BiModal Hearing Review
Sammeth, Bundy, and Miller reviewed the recent voluminous literature regarding bimodal hearing (one cochlear implant and one hearing aid) and bilateral cochlear implants (CIs) in children and adults. Bilateral listening (via bimodal hearing or bilateral CIs) provides reduction of the head shadow effect, provides binaural summation and allows binaural squelch. Additionally, binaural listening allows one to localize (i.e., to identify the origin of sound) based on interaural timing and interaural loudness cues. Sammeth, Bundy, and Miller note that when only one auditory pathway is treated (i.e., aided) in cases with significant hearing loss in both ears, the unaided ear can be expected to experience significant auditory deprivation effects over time.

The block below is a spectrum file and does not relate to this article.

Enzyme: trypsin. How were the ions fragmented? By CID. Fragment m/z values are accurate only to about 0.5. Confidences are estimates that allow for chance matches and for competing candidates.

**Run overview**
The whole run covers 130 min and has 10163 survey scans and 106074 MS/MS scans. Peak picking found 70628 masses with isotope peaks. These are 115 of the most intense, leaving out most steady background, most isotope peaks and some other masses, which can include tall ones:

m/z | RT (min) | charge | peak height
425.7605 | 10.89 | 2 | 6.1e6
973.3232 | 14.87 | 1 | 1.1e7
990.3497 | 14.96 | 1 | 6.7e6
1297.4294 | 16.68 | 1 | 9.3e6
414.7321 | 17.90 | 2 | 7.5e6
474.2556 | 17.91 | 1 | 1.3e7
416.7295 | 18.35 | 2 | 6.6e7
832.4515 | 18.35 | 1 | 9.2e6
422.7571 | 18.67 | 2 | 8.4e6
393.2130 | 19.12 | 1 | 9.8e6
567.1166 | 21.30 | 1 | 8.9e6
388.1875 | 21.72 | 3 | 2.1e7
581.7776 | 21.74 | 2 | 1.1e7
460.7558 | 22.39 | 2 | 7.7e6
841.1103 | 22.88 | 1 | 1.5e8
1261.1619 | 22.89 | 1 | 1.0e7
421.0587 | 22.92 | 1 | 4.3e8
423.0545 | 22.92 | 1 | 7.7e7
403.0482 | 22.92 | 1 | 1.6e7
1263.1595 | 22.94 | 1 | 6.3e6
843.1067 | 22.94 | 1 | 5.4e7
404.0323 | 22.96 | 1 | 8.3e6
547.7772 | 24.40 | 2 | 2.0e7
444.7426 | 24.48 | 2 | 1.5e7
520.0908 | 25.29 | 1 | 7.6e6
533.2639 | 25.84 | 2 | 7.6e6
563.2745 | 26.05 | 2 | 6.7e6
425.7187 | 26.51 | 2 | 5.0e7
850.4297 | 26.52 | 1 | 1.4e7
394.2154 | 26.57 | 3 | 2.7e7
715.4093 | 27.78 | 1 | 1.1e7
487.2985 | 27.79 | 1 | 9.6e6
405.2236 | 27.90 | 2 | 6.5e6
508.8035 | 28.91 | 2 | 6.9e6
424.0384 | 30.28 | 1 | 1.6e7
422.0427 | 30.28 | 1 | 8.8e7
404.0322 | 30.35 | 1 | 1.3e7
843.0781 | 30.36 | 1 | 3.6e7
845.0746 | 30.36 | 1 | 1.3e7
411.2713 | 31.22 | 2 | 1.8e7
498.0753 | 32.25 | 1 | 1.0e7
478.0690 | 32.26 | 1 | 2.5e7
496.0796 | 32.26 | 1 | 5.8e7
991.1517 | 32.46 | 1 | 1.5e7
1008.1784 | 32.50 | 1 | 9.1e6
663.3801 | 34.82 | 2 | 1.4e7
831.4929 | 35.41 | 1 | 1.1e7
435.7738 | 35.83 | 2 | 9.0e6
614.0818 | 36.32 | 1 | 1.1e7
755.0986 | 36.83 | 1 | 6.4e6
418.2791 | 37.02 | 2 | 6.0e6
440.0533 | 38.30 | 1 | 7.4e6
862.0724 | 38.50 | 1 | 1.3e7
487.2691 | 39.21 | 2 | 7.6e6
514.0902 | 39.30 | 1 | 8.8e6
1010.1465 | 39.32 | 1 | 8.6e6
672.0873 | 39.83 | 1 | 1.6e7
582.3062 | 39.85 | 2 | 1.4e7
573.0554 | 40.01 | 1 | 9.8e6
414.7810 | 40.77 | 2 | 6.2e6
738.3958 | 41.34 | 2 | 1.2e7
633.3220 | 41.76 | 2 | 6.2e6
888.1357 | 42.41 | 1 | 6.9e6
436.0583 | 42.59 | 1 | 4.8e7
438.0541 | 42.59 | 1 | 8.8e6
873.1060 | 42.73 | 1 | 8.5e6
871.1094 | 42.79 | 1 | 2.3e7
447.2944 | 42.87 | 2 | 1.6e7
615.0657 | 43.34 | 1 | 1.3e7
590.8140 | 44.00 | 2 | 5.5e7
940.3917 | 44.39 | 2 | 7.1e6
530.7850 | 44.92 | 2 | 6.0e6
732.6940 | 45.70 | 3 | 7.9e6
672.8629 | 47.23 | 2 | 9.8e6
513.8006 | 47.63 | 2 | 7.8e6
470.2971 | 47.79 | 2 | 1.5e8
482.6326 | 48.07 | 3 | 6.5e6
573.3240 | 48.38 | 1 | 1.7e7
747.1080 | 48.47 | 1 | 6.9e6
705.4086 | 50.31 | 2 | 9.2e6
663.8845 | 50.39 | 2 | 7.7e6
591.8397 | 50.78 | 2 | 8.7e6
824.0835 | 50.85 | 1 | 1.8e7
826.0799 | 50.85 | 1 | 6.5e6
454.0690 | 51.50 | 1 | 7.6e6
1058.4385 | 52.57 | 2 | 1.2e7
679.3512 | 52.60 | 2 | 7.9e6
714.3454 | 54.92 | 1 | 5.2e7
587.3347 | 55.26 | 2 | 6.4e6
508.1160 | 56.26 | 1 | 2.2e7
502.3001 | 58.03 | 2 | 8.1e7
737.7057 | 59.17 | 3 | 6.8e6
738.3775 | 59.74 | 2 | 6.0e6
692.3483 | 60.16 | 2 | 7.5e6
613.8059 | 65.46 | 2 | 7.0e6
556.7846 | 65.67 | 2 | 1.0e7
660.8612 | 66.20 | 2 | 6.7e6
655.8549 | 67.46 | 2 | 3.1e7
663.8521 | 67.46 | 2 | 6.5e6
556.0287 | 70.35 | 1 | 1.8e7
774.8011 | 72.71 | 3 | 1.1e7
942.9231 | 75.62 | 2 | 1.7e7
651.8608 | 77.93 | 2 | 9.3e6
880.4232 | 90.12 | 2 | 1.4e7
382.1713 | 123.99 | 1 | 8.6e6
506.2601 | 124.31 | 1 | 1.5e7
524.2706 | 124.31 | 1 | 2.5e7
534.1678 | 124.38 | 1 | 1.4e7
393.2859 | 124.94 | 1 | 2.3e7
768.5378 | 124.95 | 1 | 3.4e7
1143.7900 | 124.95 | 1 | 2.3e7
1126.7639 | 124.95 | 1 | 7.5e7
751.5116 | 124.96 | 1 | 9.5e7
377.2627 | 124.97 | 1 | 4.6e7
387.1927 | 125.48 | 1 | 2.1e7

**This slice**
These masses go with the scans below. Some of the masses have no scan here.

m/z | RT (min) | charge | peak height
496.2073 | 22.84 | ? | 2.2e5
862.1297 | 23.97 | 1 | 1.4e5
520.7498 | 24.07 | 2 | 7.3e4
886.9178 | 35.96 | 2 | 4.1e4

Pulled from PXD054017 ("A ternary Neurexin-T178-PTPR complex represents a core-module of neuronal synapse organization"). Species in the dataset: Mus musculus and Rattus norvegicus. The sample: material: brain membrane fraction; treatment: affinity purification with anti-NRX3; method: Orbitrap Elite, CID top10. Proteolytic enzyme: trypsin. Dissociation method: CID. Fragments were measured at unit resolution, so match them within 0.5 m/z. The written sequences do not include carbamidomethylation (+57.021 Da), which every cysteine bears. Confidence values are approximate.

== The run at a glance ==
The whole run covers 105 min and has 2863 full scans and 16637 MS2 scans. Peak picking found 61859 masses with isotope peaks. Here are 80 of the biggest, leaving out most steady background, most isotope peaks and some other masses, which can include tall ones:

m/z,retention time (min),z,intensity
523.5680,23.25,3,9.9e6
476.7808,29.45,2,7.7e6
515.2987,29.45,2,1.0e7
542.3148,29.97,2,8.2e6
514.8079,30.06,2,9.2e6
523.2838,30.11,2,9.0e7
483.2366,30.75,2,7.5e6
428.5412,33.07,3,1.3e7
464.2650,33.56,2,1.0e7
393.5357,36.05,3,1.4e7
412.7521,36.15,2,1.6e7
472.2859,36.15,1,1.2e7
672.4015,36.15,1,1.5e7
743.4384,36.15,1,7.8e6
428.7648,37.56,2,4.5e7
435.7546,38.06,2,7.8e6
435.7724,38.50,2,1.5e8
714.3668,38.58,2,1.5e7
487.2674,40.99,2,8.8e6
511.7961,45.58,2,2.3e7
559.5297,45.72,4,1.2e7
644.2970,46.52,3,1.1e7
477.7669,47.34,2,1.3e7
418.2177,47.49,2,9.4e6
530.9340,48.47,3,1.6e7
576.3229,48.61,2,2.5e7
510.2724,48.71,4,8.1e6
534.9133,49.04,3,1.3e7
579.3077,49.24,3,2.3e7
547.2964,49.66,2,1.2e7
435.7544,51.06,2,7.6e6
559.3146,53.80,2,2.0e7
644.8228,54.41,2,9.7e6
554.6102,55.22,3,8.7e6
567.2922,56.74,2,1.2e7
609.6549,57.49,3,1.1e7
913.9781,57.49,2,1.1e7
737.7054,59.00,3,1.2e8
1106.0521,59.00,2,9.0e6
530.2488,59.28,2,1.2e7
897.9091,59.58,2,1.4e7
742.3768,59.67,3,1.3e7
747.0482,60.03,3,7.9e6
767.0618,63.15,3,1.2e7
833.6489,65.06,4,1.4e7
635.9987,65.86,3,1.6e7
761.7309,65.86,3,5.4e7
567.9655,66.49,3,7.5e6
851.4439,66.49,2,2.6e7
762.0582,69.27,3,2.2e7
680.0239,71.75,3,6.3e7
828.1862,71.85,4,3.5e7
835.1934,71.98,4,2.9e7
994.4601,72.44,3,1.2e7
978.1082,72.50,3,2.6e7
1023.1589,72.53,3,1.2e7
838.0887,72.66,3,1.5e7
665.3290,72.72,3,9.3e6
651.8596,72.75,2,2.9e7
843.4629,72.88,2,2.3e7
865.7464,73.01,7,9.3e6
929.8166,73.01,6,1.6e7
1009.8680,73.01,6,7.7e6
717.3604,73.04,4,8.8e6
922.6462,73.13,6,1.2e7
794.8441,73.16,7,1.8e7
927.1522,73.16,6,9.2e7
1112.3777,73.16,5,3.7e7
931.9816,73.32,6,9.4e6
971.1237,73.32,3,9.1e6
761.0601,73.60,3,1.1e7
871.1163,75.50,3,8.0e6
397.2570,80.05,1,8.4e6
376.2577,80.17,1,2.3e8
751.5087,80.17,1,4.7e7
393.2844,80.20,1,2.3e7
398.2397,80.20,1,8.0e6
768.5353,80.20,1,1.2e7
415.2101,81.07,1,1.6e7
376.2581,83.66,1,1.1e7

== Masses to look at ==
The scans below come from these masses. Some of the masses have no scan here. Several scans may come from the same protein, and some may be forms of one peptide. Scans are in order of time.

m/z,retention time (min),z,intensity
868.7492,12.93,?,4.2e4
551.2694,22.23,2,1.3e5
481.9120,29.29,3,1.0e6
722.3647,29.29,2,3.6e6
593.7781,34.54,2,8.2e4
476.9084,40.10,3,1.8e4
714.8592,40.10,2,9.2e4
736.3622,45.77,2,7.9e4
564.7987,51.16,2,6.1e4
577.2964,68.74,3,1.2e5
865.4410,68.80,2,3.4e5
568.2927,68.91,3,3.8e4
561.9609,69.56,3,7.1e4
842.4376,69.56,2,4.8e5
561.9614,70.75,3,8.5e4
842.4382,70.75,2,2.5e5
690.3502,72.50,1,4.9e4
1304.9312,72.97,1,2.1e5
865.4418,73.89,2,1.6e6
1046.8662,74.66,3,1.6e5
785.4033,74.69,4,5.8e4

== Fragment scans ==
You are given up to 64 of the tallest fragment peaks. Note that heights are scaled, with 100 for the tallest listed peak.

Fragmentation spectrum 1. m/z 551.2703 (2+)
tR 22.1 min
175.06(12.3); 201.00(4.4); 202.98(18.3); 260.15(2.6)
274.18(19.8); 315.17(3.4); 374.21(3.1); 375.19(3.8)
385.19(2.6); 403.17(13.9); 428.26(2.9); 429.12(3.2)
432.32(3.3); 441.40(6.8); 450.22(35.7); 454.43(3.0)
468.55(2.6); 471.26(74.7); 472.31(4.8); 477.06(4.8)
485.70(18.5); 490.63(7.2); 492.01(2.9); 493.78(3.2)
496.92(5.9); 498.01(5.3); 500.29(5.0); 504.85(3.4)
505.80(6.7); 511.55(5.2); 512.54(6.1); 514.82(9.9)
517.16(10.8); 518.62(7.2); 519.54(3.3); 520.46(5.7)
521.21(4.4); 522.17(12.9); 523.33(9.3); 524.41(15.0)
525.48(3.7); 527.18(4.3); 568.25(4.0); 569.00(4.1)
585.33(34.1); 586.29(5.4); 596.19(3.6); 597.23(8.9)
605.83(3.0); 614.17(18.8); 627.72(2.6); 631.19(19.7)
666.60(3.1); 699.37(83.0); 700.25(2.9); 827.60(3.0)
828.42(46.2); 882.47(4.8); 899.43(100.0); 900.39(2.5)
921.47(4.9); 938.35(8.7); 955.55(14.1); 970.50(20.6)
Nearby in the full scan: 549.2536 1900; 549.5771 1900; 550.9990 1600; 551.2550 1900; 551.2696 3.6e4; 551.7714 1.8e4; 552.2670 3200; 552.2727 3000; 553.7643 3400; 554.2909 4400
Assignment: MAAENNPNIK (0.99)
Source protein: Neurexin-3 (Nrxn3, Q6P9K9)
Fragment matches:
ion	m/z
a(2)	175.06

In summary, there exists compelling evidence to support bilateral CIs and bimodal hearing with specific regard to speech recognition in quiet and in noise, and with regard to lateralization and localization issues, and in perceived benefit and satisfaction.
For More Information, References, and Recommendations
Sammeth CA, Bundy AM, Miller DA. (2011) Bimodal Hearing or Bilateral Cochlear Implants – A Review of The Research Literature Seminars in Hearing 32(1):3-31.